We are waiting to hear the outcome of today’s meeting of the Village of Estero!
Last week the News-Press published the following article re: WCI’s desire to change the Bonita Springs Comprehensive Plan (and zoning) to build 4 20-story condo high-rise towers at Raptor Bay.
The Comprehensive Plan for Bonita Springs has a maximum building height of 75 feet and 20 story towers (over parking) with an estimated height of 220-240 feet tall — obviously a huge change in the overall plan for Bonita.
click here for Press Article from last week
There are many reasons to vote against annexation. Here are a few:
- It doesn’t pass the smell test. Why has Bonita Springs paid WCI $1.2 million already and another $500,000 upon a successful annexation vote, as the Mayor said among “other considerations” (i.e. backroom deals on future development?)? While these payments are in the form of credits against future impact fees, they are as good as cash to an active developer such as WCI, and according to news reports these credits are transferable. The Mayor recently downplayed these payments to WCI as merely being impact fees, but impact fees are paid by a developer, not to a developer!
- Bonita is also taking over WCI liabilities (responsibilities for maintaining the two older roads that Bonita “bought” from WCI) and paying the $1.7 million for the privilege. This seems like reverse logic.
- Bonita harps on the benefits of having one community, a greater voice in Bonita affairs, avoiding split neighborhoods, etc. These arguments are wholly made up by Bonita. There is really no significant impact, and probably a benefit in having Pelican Landing split into, and being able to seek assistance from, two cities, not just one. In fact there has been no real impact in 14 years and most residents weren’t even aware of this “issue” until this annexation move by Bonita Springs arose.
- There is no real adverse tax consequence and perhaps a minor tax benefit to becoming part of a future Village of Estero, despite all the junk mail emanating from Bonita. When Bonita became a city it used the argument: that a city government would be more efficient than county government. But in addition to the WCI payment, Bonita has spent a fortune on mailers and other expenses in support of annexation. And the Mayor claims to run an efficient administration, spending the taxpayers’ money wisely?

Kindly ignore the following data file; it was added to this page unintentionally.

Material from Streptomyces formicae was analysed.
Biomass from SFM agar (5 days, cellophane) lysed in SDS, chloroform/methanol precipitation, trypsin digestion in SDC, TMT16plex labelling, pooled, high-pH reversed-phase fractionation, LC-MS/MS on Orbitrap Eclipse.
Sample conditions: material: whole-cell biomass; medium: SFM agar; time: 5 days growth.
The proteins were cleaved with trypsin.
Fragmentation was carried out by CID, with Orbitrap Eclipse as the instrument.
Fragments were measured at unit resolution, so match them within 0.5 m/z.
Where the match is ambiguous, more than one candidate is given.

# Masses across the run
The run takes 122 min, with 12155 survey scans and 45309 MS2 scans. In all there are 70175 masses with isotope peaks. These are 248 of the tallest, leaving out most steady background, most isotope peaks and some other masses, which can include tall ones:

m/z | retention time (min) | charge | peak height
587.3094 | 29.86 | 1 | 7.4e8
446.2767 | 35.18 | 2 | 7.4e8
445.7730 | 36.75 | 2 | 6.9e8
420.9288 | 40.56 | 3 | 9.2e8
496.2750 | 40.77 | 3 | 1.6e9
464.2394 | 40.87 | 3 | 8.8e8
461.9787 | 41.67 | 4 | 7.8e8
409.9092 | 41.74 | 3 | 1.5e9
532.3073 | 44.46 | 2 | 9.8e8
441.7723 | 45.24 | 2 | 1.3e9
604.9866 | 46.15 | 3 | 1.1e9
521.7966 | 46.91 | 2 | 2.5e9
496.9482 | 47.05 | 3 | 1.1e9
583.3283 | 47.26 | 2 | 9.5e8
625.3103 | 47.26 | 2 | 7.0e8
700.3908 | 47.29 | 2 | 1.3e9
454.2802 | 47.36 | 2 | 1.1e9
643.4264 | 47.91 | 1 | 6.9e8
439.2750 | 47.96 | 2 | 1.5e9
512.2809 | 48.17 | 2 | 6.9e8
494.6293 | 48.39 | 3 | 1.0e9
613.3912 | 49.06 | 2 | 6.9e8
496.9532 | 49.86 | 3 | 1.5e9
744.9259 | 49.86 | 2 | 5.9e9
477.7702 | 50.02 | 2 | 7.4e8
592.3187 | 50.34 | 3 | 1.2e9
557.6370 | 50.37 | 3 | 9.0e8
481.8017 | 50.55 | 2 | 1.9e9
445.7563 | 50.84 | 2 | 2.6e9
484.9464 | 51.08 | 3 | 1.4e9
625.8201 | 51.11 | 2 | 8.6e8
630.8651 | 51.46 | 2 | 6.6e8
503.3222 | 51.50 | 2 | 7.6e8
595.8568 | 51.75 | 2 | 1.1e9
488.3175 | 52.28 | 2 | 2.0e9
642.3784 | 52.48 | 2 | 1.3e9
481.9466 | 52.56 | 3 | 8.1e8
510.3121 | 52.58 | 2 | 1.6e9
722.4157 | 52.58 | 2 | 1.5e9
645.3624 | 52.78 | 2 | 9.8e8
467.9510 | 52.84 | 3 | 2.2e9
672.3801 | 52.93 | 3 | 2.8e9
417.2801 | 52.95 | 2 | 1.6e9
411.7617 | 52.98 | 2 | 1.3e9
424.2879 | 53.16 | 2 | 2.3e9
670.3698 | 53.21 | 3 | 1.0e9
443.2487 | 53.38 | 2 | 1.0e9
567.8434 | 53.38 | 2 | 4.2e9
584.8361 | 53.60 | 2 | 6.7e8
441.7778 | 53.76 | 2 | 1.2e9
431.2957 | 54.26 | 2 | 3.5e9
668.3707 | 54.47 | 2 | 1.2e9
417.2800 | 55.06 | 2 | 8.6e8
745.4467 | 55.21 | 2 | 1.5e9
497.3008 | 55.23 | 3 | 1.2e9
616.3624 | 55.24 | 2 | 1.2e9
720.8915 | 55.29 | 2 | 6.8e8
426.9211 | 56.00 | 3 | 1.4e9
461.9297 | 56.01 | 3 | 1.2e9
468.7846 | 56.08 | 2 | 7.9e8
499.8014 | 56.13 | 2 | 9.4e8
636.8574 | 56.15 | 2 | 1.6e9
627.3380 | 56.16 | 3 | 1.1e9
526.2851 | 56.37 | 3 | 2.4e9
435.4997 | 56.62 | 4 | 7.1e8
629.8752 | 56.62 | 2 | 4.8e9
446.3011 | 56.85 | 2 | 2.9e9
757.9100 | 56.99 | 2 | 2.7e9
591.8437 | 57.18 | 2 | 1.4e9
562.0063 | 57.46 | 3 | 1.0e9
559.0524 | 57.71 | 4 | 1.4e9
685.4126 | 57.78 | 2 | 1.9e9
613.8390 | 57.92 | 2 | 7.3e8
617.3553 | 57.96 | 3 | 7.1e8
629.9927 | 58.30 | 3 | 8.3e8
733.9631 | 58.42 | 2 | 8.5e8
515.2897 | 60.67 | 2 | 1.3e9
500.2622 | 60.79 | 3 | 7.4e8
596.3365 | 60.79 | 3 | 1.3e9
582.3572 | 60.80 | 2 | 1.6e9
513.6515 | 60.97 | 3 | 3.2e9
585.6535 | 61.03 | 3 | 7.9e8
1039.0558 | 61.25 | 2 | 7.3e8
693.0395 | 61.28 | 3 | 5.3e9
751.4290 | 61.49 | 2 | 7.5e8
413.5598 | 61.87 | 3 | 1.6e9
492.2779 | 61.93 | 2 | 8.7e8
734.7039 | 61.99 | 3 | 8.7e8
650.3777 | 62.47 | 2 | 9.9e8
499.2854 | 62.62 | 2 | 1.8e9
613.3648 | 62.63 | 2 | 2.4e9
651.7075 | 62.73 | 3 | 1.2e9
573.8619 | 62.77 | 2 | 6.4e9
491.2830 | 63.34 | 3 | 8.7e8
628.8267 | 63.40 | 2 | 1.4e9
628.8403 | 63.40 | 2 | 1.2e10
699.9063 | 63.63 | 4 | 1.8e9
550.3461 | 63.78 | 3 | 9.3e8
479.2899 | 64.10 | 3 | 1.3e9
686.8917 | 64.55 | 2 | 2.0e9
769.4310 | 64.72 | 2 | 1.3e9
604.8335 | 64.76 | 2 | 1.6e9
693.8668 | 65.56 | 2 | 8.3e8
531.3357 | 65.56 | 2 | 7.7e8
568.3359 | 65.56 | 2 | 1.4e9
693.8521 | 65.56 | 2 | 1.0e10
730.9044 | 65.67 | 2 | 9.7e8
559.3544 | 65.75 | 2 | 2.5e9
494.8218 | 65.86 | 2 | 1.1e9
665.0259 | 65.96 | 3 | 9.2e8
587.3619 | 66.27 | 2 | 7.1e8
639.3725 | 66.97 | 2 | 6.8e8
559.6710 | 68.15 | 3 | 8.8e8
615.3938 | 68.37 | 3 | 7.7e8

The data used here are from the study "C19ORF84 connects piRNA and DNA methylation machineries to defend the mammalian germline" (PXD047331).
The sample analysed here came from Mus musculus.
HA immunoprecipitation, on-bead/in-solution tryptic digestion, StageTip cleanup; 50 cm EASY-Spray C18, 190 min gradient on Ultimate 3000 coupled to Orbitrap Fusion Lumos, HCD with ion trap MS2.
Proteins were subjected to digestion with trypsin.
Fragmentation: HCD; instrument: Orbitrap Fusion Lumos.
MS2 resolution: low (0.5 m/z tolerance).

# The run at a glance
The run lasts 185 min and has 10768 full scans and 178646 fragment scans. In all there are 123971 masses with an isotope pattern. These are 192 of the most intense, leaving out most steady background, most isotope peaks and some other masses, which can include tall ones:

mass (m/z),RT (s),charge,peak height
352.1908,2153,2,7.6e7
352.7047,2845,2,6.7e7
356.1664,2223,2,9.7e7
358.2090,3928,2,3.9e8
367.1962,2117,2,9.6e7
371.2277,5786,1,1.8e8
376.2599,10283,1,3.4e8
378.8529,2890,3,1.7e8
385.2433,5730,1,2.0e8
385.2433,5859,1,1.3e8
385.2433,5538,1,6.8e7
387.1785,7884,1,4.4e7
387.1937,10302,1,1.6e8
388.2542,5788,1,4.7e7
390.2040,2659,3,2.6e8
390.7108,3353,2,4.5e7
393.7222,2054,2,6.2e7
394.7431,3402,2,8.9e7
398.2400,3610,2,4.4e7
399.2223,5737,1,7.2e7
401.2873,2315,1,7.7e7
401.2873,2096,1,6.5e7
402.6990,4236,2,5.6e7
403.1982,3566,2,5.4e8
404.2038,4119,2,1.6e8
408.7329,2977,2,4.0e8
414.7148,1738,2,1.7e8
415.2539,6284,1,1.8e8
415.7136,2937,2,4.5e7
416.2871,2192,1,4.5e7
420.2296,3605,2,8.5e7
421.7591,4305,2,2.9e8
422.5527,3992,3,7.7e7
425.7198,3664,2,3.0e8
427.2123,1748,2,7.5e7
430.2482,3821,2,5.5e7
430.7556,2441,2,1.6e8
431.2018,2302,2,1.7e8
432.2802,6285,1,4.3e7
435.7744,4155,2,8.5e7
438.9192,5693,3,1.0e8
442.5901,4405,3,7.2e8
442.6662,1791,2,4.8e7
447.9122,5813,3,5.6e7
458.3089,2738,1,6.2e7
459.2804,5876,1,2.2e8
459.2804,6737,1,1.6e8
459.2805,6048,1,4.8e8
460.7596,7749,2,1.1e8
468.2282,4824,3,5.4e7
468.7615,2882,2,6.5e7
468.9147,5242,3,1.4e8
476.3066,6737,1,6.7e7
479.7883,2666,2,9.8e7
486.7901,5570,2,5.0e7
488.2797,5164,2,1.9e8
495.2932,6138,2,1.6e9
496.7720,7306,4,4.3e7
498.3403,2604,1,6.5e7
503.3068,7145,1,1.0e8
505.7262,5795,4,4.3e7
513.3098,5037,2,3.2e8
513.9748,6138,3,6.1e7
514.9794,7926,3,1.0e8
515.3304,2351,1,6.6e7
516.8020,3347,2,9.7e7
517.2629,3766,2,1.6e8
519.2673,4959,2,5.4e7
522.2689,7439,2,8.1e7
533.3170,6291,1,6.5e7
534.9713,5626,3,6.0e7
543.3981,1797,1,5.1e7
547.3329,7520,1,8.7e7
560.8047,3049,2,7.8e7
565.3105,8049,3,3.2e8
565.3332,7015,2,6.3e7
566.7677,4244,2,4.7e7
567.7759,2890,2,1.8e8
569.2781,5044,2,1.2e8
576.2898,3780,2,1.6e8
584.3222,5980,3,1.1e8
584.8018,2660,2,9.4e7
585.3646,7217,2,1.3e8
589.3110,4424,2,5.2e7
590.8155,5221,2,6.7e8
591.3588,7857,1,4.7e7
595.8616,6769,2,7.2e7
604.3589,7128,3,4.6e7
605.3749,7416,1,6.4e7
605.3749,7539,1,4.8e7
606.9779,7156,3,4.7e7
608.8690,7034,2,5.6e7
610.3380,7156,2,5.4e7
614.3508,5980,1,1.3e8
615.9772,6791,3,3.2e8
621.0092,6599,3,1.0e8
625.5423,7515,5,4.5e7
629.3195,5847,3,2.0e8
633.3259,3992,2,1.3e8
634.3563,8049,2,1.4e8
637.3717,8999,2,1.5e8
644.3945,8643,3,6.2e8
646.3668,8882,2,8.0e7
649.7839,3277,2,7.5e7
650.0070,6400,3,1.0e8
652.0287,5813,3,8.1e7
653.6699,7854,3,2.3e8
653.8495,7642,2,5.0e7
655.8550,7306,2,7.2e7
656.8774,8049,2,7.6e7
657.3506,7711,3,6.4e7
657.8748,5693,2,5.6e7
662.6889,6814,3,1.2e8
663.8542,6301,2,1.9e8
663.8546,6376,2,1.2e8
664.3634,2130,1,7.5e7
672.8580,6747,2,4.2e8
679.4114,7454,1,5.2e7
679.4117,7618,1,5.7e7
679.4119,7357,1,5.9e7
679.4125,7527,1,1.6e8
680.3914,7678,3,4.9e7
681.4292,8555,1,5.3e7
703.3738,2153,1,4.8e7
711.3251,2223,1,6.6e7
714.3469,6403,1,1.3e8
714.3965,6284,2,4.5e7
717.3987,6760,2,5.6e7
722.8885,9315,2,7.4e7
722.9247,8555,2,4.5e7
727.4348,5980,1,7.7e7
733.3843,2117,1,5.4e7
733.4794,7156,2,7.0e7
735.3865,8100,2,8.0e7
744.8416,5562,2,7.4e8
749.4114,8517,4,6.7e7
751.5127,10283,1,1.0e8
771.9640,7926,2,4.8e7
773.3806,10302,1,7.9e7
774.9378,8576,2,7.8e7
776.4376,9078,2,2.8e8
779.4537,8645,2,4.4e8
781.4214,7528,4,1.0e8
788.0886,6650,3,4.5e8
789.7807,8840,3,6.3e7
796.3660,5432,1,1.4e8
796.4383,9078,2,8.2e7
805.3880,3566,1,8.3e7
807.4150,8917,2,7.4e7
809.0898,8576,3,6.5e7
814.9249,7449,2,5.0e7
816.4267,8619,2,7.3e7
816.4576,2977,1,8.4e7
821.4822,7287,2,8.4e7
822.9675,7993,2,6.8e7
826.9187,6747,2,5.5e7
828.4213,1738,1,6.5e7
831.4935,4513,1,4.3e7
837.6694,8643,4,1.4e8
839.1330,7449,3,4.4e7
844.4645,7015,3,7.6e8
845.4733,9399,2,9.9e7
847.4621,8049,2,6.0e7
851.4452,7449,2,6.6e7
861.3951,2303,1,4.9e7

- PLCA, WCI and Bonita Springs are in an alliance, leaving the little guys – the taxpayers – to fend for themselves. Does anyone think that Bonita will be our friend if our board oversteps its power, whether in policing Pelican Landing, or otherwise, or if WCI files for new development approvals or revisions of existing agreements? The taxpayers need a counterbalance to the “Triple Alliance” of Bonita, PLCA and WCI. Hopefully Estero can help perform that function.
- The PLCA Board of Directors has met at least twice (once last year to “authorize” the annexation vote and once this year to authorize its consent to the annexation), without any notice or meeting of the members, to take action promoting annexation. Why is it promoting annexation so aggressively? Fear of oversight by an incorporated Estero?
- In addition to overpaying WCI for the decaying marina (taking title to a cash-draining WCI liability and paying $700,000 for the privilege), PLCA consented to the transfer of WCI development rights that WCI wasn’t ever going to use in the Colony to WCI property north of Corkscrew. WCI has already voluntarily joined its 130 acres referred to as “conservation lands” to Bonita, but WCI has hundreds of acres that it can still develop, not to mention seeking new approvals on the 130 acres. Will WCI be able to join all the other acreage to Bonita if the annexation fails? Estero is the only hope for some citizen control over future WCI development.
Does anyone know if the City of Bonita Springs has asked any of the non-registered voters (residential property owners) in the proposed “red box” annexation area for their to consent to the annexation? Florida Law seems to require that a certain percentage of these non-voting owners consent before this can go to referendum yet there has been no indication of any residential property owners receiving such a request from the City of Bonita Springs. Has anyone out there received such a request?
The Lee County Legislative Delegation today approved Rep. Ray Rodrigues’ local bill for an Estero incorporation referendum on the November 4, 2014, ballot.
We presented the Delegation with petitions signed by 10,238 Estero residents indicating their wish to have an incorporation referendum on the ballot next year.
We wish to thank all of you who helped make this successful outcome possible. You are to be congratulated for one of the largest community outreaches the Delegation has ever experienced.
Nick Batos Chairman John Goodrich Vice Chairman
For further Information regarding the incorporation of Estero and contribute to the cause, to go ECCL’s website: www.esterofl.org
It seems there may be a technical/legal problem with the annexation referendum. More than 50% of the property owners in that area do not appear to be registered voters. As a result there must be a separate vote requiring 50% of the property owners to authorize a referendum. This makes sense since, without a requirement such as this, the majority would be disenfranchised with respect to the annexation of their property.